The Los Angeles Conservancy released a statement last week in support of Los Angeles Councilmember Paul Krekorian’s motion to initiate a Historic-Cultural Monument designation for the Oil Can Harry’s gay bar. The LGBTQ country western line-dancing bar located in Studio City announced it was closed for good at the beginning of this year after operating for 52 years.
“Earlier this year one of the longest, continuously operated gay bars in the county closed its doors. Oil Can Harry’s in Studio City, while humble on the outside, it’s an important part of L.A.’s LGTBQ+ heritage,” reads a statement by L.A. Conservancy. “As a longtime Valley dance club that allowed people to be themselves, it also protected its patrons during police raids and provided crucial community support and assistance during the AIDS epidemic.
The L.A. Conservancy is supporting Councilmember Paul Krekorian’s motion to initiate Historic-Cultural Monument designation for Oil Can Harry’s. You can help! Visit our website for instructions on how to submit comments and letters of support, as well as learn more about the history of this important LGBTQ+ institution: laconservancy.org/issues/oil-can-harrys#help-4.
The venue at 11502 Ventura Blvd., in Studio City, first opened as the Zomba Room in the 1950s. It was was a burlesque club until it changed its name to Oil Can Harry’s in 1968. From 1968 to 2021, Oil Can Harry’s remained in continuous operation making it one of the country’s longest operating LGBTQ+ bars. In June, City Council initiated a Historic-Cultural Monument nomination for the site after community members voiced concern about the fate of the now-shuttered club.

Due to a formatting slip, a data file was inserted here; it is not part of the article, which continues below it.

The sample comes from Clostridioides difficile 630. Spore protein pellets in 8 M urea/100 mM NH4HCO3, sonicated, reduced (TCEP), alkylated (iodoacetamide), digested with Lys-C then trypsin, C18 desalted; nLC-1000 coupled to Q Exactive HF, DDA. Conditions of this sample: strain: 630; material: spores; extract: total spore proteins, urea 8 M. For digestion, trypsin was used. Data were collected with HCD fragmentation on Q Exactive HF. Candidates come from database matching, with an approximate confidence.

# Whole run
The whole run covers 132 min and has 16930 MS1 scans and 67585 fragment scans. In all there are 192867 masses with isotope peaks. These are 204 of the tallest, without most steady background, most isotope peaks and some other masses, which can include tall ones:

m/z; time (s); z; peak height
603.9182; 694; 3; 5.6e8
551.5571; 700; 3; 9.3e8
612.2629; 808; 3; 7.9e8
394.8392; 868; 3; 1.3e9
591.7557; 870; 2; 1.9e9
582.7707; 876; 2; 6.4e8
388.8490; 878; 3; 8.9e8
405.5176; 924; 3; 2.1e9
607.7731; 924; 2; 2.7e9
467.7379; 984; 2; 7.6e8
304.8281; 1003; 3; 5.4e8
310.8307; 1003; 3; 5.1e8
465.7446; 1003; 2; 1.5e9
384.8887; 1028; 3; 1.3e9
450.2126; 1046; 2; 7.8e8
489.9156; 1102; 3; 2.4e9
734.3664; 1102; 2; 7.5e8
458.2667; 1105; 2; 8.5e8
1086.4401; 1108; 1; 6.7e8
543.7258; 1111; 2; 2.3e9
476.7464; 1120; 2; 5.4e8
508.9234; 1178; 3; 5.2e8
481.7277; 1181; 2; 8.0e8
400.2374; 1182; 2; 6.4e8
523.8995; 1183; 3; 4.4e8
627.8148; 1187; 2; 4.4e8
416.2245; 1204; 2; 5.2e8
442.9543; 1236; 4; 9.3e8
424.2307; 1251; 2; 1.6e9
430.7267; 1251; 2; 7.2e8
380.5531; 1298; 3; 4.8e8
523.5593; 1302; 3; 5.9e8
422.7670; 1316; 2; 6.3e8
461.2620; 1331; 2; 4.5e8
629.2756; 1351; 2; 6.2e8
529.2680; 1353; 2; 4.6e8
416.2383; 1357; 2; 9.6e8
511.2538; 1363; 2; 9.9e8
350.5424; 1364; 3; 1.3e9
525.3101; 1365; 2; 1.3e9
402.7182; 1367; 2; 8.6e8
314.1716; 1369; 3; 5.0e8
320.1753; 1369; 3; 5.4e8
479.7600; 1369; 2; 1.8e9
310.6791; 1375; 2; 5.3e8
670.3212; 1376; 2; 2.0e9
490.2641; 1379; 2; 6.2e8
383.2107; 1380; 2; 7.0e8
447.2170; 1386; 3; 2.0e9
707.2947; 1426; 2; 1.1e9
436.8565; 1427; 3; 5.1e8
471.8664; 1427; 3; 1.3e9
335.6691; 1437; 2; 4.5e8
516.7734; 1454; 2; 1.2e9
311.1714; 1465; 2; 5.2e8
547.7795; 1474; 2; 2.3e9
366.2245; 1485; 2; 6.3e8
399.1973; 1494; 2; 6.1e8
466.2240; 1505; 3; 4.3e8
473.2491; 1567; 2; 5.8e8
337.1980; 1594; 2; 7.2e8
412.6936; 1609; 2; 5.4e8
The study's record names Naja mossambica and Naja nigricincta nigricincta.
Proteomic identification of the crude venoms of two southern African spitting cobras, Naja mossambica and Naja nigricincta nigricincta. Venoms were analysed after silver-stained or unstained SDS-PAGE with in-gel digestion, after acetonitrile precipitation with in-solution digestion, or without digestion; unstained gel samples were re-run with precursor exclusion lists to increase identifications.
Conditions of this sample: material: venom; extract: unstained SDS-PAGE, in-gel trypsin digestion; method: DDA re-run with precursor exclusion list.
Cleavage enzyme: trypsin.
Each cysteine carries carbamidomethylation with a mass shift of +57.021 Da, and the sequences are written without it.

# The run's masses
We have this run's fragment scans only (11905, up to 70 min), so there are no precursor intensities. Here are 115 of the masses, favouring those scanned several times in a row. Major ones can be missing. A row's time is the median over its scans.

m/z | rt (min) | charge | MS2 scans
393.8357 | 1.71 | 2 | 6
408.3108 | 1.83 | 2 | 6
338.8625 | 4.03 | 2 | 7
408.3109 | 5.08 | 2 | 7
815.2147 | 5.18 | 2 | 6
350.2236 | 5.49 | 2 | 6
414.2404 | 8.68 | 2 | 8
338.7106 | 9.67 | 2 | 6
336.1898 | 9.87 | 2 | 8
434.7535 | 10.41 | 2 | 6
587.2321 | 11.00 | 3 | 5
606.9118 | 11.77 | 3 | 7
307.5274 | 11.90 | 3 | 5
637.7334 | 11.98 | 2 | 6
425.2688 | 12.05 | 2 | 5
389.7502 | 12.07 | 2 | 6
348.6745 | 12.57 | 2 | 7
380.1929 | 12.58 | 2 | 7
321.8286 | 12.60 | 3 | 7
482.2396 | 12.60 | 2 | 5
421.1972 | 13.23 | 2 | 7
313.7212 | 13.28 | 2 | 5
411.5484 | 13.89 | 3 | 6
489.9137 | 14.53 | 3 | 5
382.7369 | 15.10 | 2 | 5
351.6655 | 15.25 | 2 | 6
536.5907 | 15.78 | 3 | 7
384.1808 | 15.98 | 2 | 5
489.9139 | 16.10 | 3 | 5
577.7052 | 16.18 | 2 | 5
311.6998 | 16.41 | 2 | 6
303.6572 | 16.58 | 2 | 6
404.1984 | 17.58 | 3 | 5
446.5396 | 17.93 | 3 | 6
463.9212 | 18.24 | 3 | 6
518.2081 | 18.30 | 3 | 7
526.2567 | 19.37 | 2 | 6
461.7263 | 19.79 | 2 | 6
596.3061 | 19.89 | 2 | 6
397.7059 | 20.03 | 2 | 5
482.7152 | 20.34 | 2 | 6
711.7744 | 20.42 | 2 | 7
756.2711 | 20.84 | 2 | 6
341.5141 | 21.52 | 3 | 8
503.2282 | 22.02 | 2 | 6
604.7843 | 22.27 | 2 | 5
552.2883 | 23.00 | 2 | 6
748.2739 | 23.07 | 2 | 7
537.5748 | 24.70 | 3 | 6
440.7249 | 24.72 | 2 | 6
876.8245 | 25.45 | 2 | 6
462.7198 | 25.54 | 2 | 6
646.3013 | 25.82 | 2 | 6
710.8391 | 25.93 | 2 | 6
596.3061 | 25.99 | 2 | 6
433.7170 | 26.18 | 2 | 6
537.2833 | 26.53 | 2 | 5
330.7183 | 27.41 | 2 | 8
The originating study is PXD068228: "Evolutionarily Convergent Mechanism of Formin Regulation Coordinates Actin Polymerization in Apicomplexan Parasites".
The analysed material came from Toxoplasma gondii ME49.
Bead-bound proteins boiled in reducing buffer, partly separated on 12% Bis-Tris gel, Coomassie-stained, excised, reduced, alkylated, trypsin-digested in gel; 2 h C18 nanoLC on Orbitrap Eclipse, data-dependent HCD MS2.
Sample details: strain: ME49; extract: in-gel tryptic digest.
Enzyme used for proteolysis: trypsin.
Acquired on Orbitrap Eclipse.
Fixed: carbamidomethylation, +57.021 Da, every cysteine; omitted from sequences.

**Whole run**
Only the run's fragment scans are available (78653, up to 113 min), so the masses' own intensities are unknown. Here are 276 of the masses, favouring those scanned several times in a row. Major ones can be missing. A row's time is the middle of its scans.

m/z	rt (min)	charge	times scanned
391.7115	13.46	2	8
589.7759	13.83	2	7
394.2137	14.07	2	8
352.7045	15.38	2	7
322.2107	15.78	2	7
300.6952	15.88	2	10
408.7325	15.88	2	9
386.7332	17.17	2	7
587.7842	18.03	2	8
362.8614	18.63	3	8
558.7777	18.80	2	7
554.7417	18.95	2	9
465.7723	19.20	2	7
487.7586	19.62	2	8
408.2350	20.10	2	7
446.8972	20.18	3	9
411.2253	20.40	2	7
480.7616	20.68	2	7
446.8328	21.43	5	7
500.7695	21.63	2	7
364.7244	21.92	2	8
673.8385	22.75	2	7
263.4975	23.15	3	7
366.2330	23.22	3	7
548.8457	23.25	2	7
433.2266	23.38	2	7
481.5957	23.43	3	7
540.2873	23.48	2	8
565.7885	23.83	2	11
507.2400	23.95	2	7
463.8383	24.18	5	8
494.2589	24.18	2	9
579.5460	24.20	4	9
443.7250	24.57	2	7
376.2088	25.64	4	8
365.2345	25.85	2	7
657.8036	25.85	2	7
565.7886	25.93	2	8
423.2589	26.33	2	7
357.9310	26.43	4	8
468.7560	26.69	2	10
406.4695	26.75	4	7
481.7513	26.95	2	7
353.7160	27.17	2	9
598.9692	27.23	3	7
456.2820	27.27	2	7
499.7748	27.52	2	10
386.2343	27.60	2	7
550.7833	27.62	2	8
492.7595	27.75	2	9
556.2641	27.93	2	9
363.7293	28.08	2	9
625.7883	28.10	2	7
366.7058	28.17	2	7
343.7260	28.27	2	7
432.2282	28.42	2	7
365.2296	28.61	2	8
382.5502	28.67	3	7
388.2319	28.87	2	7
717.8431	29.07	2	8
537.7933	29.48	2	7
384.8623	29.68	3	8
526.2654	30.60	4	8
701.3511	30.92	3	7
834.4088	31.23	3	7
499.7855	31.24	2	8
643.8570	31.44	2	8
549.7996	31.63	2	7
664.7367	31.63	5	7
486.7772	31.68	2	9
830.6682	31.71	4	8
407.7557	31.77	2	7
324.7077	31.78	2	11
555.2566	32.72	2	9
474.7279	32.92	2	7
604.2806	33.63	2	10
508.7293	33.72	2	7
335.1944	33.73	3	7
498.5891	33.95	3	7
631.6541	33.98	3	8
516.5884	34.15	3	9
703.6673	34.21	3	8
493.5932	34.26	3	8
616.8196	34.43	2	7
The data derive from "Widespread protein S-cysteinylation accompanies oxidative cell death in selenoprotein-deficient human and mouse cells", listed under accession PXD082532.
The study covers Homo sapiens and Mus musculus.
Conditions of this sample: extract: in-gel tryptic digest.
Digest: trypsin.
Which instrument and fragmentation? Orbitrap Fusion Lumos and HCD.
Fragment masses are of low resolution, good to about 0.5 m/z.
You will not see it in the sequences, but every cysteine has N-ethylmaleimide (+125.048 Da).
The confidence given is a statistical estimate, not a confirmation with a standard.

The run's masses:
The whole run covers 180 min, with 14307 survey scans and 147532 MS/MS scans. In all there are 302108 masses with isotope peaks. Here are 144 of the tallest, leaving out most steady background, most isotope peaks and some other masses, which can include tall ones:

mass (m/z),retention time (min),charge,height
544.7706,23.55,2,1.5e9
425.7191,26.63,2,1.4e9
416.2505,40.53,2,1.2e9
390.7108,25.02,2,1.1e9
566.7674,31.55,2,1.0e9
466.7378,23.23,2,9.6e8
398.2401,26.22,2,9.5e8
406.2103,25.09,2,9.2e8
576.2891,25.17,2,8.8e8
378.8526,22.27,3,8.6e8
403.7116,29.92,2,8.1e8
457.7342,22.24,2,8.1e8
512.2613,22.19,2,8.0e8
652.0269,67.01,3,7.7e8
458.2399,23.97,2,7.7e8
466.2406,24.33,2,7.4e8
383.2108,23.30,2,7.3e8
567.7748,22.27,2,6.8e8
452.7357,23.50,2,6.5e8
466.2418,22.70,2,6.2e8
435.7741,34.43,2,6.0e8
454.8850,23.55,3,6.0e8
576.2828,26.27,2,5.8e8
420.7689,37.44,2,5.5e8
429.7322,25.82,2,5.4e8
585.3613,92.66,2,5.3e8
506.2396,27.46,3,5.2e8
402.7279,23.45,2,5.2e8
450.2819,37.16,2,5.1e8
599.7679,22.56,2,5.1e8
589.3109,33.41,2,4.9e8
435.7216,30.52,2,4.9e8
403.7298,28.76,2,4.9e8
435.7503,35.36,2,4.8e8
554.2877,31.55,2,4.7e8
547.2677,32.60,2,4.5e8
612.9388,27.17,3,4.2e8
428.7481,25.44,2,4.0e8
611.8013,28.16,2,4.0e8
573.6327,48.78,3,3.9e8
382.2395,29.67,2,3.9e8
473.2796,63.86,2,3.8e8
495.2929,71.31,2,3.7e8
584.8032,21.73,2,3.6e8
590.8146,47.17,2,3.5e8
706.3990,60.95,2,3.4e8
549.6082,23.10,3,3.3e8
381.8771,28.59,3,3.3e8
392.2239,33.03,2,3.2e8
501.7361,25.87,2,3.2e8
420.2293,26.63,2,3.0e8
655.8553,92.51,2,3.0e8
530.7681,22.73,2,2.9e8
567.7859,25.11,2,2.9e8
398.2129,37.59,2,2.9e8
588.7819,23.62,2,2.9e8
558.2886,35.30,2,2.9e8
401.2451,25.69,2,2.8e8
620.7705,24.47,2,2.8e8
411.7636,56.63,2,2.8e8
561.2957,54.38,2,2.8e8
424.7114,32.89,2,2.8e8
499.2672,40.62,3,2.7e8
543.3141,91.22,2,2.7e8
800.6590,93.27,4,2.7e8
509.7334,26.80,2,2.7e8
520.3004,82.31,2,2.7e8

The late 1960s and early 1970s were a time of change within the LGBTQ+ community. During that period the movement shifted its focus from educating mainstream society about sexual and gender identity to cultivating a politicized gay consciousness and building gay institutions.
Throughout its history, the Oil Can Harry’s gay bar played an important role for L.A.’s LGBTQ+ community. The bar protected its patrons during police raids by sounding a secret alarm signaling to same-sex dance partners to switch and mask as heterosexual couples. During the AIDS epidemic, Oil Can Harry’s hosted countless fundraisers for AIDS awareness and relief. Drag shows, garage sales, even car washes were used to raise funds to cover medical assistance, home supplies, and transportation costs for those in need.
Through the decades the Oil Can Harry’s gay bar remained a prominent watering hole for the country-western subculture of the LGBTQ+ community. As described in the ONE archive, “Oil Can Harry’s was a place customers could call their own regardless of interest in country-western, rodeo, disco, or leather, Oil Can Harry’s provided a secure space for queer patrons to mingle, dance, perform, and fundraise throughout some of the most formative periods of LGBTQ+ history.”
In April, 2021, Councilmember Paul Krekorian introduced a motion to initiate Historic-Cultural Monument (HCM) designation for the site. The HCM is currently pending action by the Cultural Heritage Commission (CHC) and City Council.